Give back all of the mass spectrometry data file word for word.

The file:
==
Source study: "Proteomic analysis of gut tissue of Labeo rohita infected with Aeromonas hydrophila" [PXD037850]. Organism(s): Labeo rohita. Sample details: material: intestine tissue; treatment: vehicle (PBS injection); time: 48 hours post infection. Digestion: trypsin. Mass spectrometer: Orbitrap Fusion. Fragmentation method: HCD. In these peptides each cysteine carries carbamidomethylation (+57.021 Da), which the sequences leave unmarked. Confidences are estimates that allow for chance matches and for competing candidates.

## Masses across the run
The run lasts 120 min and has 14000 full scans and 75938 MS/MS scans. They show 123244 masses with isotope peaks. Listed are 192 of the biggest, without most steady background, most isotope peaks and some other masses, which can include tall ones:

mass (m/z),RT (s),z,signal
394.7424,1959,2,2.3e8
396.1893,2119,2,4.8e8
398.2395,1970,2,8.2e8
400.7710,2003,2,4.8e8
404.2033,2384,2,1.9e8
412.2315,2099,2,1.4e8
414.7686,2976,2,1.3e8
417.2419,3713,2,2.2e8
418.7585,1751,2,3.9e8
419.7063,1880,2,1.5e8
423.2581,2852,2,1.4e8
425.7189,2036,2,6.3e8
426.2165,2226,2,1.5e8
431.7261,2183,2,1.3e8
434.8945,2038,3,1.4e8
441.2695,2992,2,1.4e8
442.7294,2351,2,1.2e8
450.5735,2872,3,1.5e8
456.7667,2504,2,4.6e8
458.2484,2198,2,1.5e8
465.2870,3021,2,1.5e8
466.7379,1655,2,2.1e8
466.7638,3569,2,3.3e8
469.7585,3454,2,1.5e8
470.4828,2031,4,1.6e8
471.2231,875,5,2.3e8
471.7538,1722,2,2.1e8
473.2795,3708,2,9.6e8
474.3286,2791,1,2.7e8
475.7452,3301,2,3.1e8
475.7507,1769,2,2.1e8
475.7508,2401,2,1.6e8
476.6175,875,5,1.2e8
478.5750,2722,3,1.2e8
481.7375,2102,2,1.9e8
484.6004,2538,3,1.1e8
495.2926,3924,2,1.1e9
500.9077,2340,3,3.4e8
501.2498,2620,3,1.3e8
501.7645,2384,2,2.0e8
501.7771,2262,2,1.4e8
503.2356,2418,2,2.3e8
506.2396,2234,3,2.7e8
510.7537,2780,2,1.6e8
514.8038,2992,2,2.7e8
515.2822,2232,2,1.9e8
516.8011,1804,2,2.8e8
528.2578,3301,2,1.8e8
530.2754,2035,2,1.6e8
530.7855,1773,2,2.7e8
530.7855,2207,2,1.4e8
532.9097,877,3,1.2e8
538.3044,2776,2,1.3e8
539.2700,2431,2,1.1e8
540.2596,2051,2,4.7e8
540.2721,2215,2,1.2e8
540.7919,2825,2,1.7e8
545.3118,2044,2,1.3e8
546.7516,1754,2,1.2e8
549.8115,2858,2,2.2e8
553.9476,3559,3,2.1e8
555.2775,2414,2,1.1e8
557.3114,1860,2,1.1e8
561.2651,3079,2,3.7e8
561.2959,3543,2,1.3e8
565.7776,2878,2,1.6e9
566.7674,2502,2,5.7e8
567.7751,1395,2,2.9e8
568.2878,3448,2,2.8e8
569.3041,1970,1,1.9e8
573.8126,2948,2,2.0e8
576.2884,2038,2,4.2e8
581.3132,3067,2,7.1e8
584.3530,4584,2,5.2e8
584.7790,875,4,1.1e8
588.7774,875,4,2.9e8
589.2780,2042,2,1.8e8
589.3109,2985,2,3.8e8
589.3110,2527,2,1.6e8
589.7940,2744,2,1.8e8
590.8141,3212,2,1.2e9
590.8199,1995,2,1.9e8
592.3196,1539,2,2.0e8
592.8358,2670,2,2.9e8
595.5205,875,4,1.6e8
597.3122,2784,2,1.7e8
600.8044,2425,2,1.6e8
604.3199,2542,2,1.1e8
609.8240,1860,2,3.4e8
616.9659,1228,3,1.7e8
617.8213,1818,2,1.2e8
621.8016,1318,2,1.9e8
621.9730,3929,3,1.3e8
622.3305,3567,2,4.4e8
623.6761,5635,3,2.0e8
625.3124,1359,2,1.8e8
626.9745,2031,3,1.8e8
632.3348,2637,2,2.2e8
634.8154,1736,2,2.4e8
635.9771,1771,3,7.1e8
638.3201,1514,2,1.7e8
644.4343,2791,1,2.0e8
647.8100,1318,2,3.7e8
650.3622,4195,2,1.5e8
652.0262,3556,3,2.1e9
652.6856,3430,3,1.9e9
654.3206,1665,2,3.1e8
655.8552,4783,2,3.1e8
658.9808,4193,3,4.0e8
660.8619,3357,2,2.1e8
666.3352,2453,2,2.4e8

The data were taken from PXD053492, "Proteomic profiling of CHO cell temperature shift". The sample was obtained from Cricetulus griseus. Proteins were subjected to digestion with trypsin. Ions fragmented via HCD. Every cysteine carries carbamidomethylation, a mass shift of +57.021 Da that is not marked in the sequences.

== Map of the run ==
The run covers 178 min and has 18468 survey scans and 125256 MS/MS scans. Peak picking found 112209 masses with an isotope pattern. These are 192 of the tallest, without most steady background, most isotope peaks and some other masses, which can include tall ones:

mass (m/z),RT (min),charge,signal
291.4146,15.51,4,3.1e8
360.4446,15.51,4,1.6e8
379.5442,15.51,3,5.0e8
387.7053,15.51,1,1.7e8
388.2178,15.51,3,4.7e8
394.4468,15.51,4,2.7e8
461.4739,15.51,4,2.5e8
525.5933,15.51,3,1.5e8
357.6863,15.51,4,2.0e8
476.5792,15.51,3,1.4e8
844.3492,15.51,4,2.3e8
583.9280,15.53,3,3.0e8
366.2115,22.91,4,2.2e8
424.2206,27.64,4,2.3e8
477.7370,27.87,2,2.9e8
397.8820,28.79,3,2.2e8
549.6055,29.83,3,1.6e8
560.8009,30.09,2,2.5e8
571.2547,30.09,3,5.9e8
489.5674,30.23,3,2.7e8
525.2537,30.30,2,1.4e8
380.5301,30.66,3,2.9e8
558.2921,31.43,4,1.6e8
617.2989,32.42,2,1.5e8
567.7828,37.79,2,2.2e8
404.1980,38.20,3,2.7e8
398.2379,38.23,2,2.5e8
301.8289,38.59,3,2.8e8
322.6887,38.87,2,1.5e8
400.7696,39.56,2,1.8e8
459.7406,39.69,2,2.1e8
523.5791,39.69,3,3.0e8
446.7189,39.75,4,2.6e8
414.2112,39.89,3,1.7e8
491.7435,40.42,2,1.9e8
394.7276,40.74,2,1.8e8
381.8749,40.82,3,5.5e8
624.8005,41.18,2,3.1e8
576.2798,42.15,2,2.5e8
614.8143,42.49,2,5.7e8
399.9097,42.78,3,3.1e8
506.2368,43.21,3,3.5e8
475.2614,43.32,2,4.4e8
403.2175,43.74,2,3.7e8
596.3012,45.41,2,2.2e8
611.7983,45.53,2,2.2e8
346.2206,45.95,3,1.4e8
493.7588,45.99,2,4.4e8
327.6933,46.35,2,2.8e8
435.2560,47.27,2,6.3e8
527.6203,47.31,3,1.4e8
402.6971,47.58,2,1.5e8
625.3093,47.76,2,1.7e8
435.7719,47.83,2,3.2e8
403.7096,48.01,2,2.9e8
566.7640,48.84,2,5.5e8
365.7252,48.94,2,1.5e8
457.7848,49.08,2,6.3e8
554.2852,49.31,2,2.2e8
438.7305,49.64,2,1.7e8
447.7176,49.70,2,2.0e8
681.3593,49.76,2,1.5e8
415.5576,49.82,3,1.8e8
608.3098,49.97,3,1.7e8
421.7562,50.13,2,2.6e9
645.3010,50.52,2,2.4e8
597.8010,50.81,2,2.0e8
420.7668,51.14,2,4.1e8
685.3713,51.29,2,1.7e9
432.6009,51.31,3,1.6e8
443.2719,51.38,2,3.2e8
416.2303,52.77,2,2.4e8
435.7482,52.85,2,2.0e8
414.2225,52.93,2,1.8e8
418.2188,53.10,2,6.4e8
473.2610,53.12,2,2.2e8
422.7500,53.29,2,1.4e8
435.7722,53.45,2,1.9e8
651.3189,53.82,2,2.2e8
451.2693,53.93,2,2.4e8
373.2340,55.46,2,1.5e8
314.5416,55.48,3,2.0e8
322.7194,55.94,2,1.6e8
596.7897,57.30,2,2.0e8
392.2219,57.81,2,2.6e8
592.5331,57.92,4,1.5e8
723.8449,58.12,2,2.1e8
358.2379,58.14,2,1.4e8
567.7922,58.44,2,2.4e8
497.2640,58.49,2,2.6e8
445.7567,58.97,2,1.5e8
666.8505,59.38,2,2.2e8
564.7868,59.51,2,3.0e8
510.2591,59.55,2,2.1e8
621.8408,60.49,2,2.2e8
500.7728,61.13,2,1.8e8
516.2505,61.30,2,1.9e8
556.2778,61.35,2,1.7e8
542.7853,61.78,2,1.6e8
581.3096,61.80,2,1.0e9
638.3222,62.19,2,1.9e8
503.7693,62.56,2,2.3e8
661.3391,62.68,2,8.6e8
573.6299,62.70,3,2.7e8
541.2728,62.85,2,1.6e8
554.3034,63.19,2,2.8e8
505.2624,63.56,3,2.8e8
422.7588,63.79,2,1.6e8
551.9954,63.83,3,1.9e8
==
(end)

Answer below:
Source study: "Proteomic analysis of gut tissue of Labeo rohita infected with Aeromonas hydrophila" [PXD037850]. Organism(s): Labeo rohita. Sample details: material: intestine tissue; treatment: vehicle (PBS injection); time: 48 hours post infection. Digestion: trypsin. Mass spectrometer: Orbitrap Fusion. Fragmentation method: HCD. In these peptides each cysteine carries carbamidomethylation (+57.021 Da), which the sequences leave unmarked. Confidences are estimates that allow for chance matches and for competing candidates.

## Masses across the run
The run lasts 120 min and has 14000 full scans and 75938 MS/MS scans. They show 123244 masses with isotope peaks. Listed are 192 of the biggest, without most steady background, most isotope peaks and some other masses, which can include tall ones:

mass (m/z),RT (s),z,signal
394.7424,1959,2,2.3e8
396.1893,2119,2,4.8e8
398.2395,1970,2,8.2e8
400.7710,2003,2,4.8e8
404.2033,2384,2,1.9e8
412.2315,2099,2,1.4e8
414.7686,2976,2,1.3e8
417.2419,3713,2,2.2e8
418.7585,1751,2,3.9e8
419.7063,1880,2,1.5e8
423.2581,2852,2,1.4e8
425.7189,2036,2,6.3e8
426.2165,2226,2,1.5e8
431.7261,2183,2,1.3e8
434.8945,2038,3,1.4e8
441.2695,2992,2,1.4e8
442.7294,2351,2,1.2e8
450.5735,2872,3,1.5e8
456.7667,2504,2,4.6e8
458.2484,2198,2,1.5e8
465.2870,3021,2,1.5e8
466.7379,1655,2,2.1e8
466.7638,3569,2,3.3e8
469.7585,3454,2,1.5e8
470.4828,2031,4,1.6e8
471.2231,875,5,2.3e8
471.7538,1722,2,2.1e8
473.2795,3708,2,9.6e8
474.3286,2791,1,2.7e8
475.7452,3301,2,3.1e8
475.7507,1769,2,2.1e8
475.7508,2401,2,1.6e8
476.6175,875,5,1.2e8
478.5750,2722,3,1.2e8
481.7375,2102,2,1.9e8
484.6004,2538,3,1.1e8
495.2926,3924,2,1.1e9
500.9077,2340,3,3.4e8
501.2498,2620,3,1.3e8
501.7645,2384,2,2.0e8
501.7771,2262,2,1.4e8
503.2356,2418,2,2.3e8
506.2396,2234,3,2.7e8
510.7537,2780,2,1.6e8
514.8038,2992,2,2.7e8
515.2822,2232,2,1.9e8
516.8011,1804,2,2.8e8
528.2578,3301,2,1.8e8
530.2754,2035,2,1.6e8
530.7855,1773,2,2.7e8
530.7855,2207,2,1.4e8
532.9097,877,3,1.2e8
538.3044,2776,2,1.3e8
539.2700,2431,2,1.1e8
540.2596,2051,2,4.7e8
540.2721,2215,2,1.2e8
540.7919,2825,2,1.7e8
545.3118,2044,2,1.3e8
546.7516,1754,2,1.2e8
549.8115,2858,2,2.2e8
553.9476,3559,3,2.1e8
555.2775,2414,2,1.1e8
557.3114,1860,2,1.1e8
561.2651,3079,2,3.7e8
561.2959,3543,2,1.3e8
565.7776,2878,2,1.6e9
566.7674,2502,2,5.7e8
567.7751,1395,2,2.9e8
568.2878,3448,2,2.8e8
569.3041,1970,1,1.9e8
573.8126,2948,2,2.0e8
576.2884,2038,2,4.2e8
581.3132,3067,2,7.1e8
584.3530,4584,2,5.2e8
584.7790,875,4,1.1e8
588.7774,875,4,2.9e8
589.2780,2042,2,1.8e8
589.3109,2985,2,3.8e8
589.3110,2527,2,1.6e8
589.7940,2744,2,1.8e8
590.8141,3212,2,1.2e9
590.8199,1995,2,1.9e8
592.3196,1539,2,2.0e8
592.8358,2670,2,2.9e8
595.5205,875,4,1.6e8
597.3122,2784,2,1.7e8
600.8044,2425,2,1.6e8
604.3199,2542,2,1.1e8
609.8240,1860,2,3.4e8
616.9659,1228,3,1.7e8
617.8213,1818,2,1.2e8
621.8016,1318,2,1.9e8
621.9730,3929,3,1.3e8
622.3305,3567,2,4.4e8
623.6761,5635,3,2.0e8
625.3124,1359,2,1.8e8
626.9745,2031,3,1.8e8
632.3348,2637,2,2.2e8
634.8154,1736,2,2.4e8
635.9771,1771,3,7.1e8
638.3201,1514,2,1.7e8
644.4343,2791,1,2.0e8
647.8100,1318,2,3.7e8
650.3622,4195,2,1.5e8
652.0262,3556,3,2.1e9
652.6856,3430,3,1.9e9
654.3206,1665,2,3.1e8
655.8552,4783,2,3.1e8
658.9808,4193,3,4.0e8
660.8619,3357,2,2.1e8
666.3352,2453,2,2.4e8

The data were taken from PXD053492, "Proteomic profiling of CHO cell temperature shift". The sample was obtained from Cricetulus griseus. Proteins were subjected to digestion with trypsin. Ions fragmented via HCD. Every cysteine carries carbamidomethylation, a mass shift of +57.021 Da that is not marked in the sequences.

== Map of the run ==
The run covers 178 min and has 18468 survey scans and 125256 MS/MS scans. Peak picking found 112209 masses with an isotope pattern. These are 192 of the tallest, without most steady background, most isotope peaks and some other masses, which can include tall ones:

mass (m/z),RT (min),charge,signal
291.4146,15.51,4,3.1e8
360.4446,15.51,4,1.6e8
379.5442,15.51,3,5.0e8
387.7053,15.51,1,1.7e8
388.2178,15.51,3,4.7e8
394.4468,15.51,4,2.7e8
461.4739,15.51,4,2.5e8
525.5933,15.51,3,1.5e8
357.6863,15.51,4,2.0e8
476.5792,15.51,3,1.4e8
844.3492,15.51,4,2.3e8
583.9280,15.53,3,3.0e8
366.2115,22.91,4,2.2e8
424.2206,27.64,4,2.3e8
477.7370,27.87,2,2.9e8
397.8820,28.79,3,2.2e8
549.6055,29.83,3,1.6e8
560.8009,30.09,2,2.5e8
571.2547,30.09,3,5.9e8
489.5674,30.23,3,2.7e8
525.2537,30.30,2,1.4e8
380.5301,30.66,3,2.9e8
558.2921,31.43,4,1.6e8
617.2989,32.42,2,1.5e8
567.7828,37.79,2,2.2e8
404.1980,38.20,3,2.7e8
398.2379,38.23,2,2.5e8
301.8289,38.59,3,2.8e8
322.6887,38.87,2,1.5e8
400.7696,39.56,2,1.8e8
459.7406,39.69,2,2.1e8
523.5791,39.69,3,3.0e8
446.7189,39.75,4,2.6e8
414.2112,39.89,3,1.7e8
491.7435,40.42,2,1.9e8
394.7276,40.74,2,1.8e8
381.8749,40.82,3,5.5e8
624.8005,41.18,2,3.1e8
576.2798,42.15,2,2.5e8
614.8143,42.49,2,5.7e8
399.9097,42.78,3,3.1e8
506.2368,43.21,3,3.5e8
475.2614,43.32,2,4.4e8
403.2175,43.74,2,3.7e8
596.3012,45.41,2,2.2e8
611.7983,45.53,2,2.2e8
346.2206,45.95,3,1.4e8
493.7588,45.99,2,4.4e8
327.6933,46.35,2,2.8e8
435.2560,47.27,2,6.3e8
527.6203,47.31,3,1.4e8
402.6971,47.58,2,1.5e8
625.3093,47.76,2,1.7e8
435.7719,47.83,2,3.2e8
403.7096,48.01,2,2.9e8
566.7640,48.84,2,5.5e8
365.7252,48.94,2,1.5e8
457.7848,49.08,2,6.3e8
554.2852,49.31,2,2.2e8
438.7305,49.64,2,1.7e8
447.7176,49.70,2,2.0e8
681.3593,49.76,2,1.5e8
415.5576,49.82,3,1.8e8
608.3098,49.97,3,1.7e8
421.7562,50.13,2,2.6e9
645.3010,50.52,2,2.4e8
597.8010,50.81,2,2.0e8
420.7668,51.14,2,4.1e8
685.3713,51.29,2,1.7e9
432.6009,51.31,3,1.6e8
443.2719,51.38,2,3.2e8
416.2303,52.77,2,2.4e8
435.7482,52.85,2,2.0e8
414.2225,52.93,2,1.8e8
418.2188,53.10,2,6.4e8
473.2610,53.12,2,2.2e8
422.7500,53.29,2,1.4e8
435.7722,53.45,2,1.9e8
651.3189,53.82,2,2.2e8
451.2693,53.93,2,2.4e8
373.2340,55.46,2,1.5e8
314.5416,55.48,3,2.0e8
322.7194,55.94,2,1.6e8
596.7897,57.30,2,2.0e8
392.2219,57.81,2,2.6e8
592.5331,57.92,4,1.5e8
723.8449,58.12,2,2.1e8
358.2379,58.14,2,1.4e8
567.7922,58.44,2,2.4e8
497.2640,58.49,2,2.6e8
445.7567,58.97,2,1.5e8
666.8505,59.38,2,2.2e8
564.7868,59.51,2,3.0e8
510.2591,59.55,2,2.1e8
621.8408,60.49,2,2.2e8
500.7728,61.13,2,1.8e8
516.2505,61.30,2,1.9e8
556.2778,61.35,2,1.7e8
542.7853,61.78,2,1.6e8
581.3096,61.80,2,1.0e9
638.3222,62.19,2,1.9e8
503.7693,62.56,2,2.3e8
661.3391,62.68,2,8.6e8
573.6299,62.70,3,2.7e8
541.2728,62.85,2,1.6e8
554.3034,63.19,2,2.8e8
505.2624,63.56,3,2.8e8
422.7588,63.79,2,1.6e8
551.9954,63.83,3,1.9e8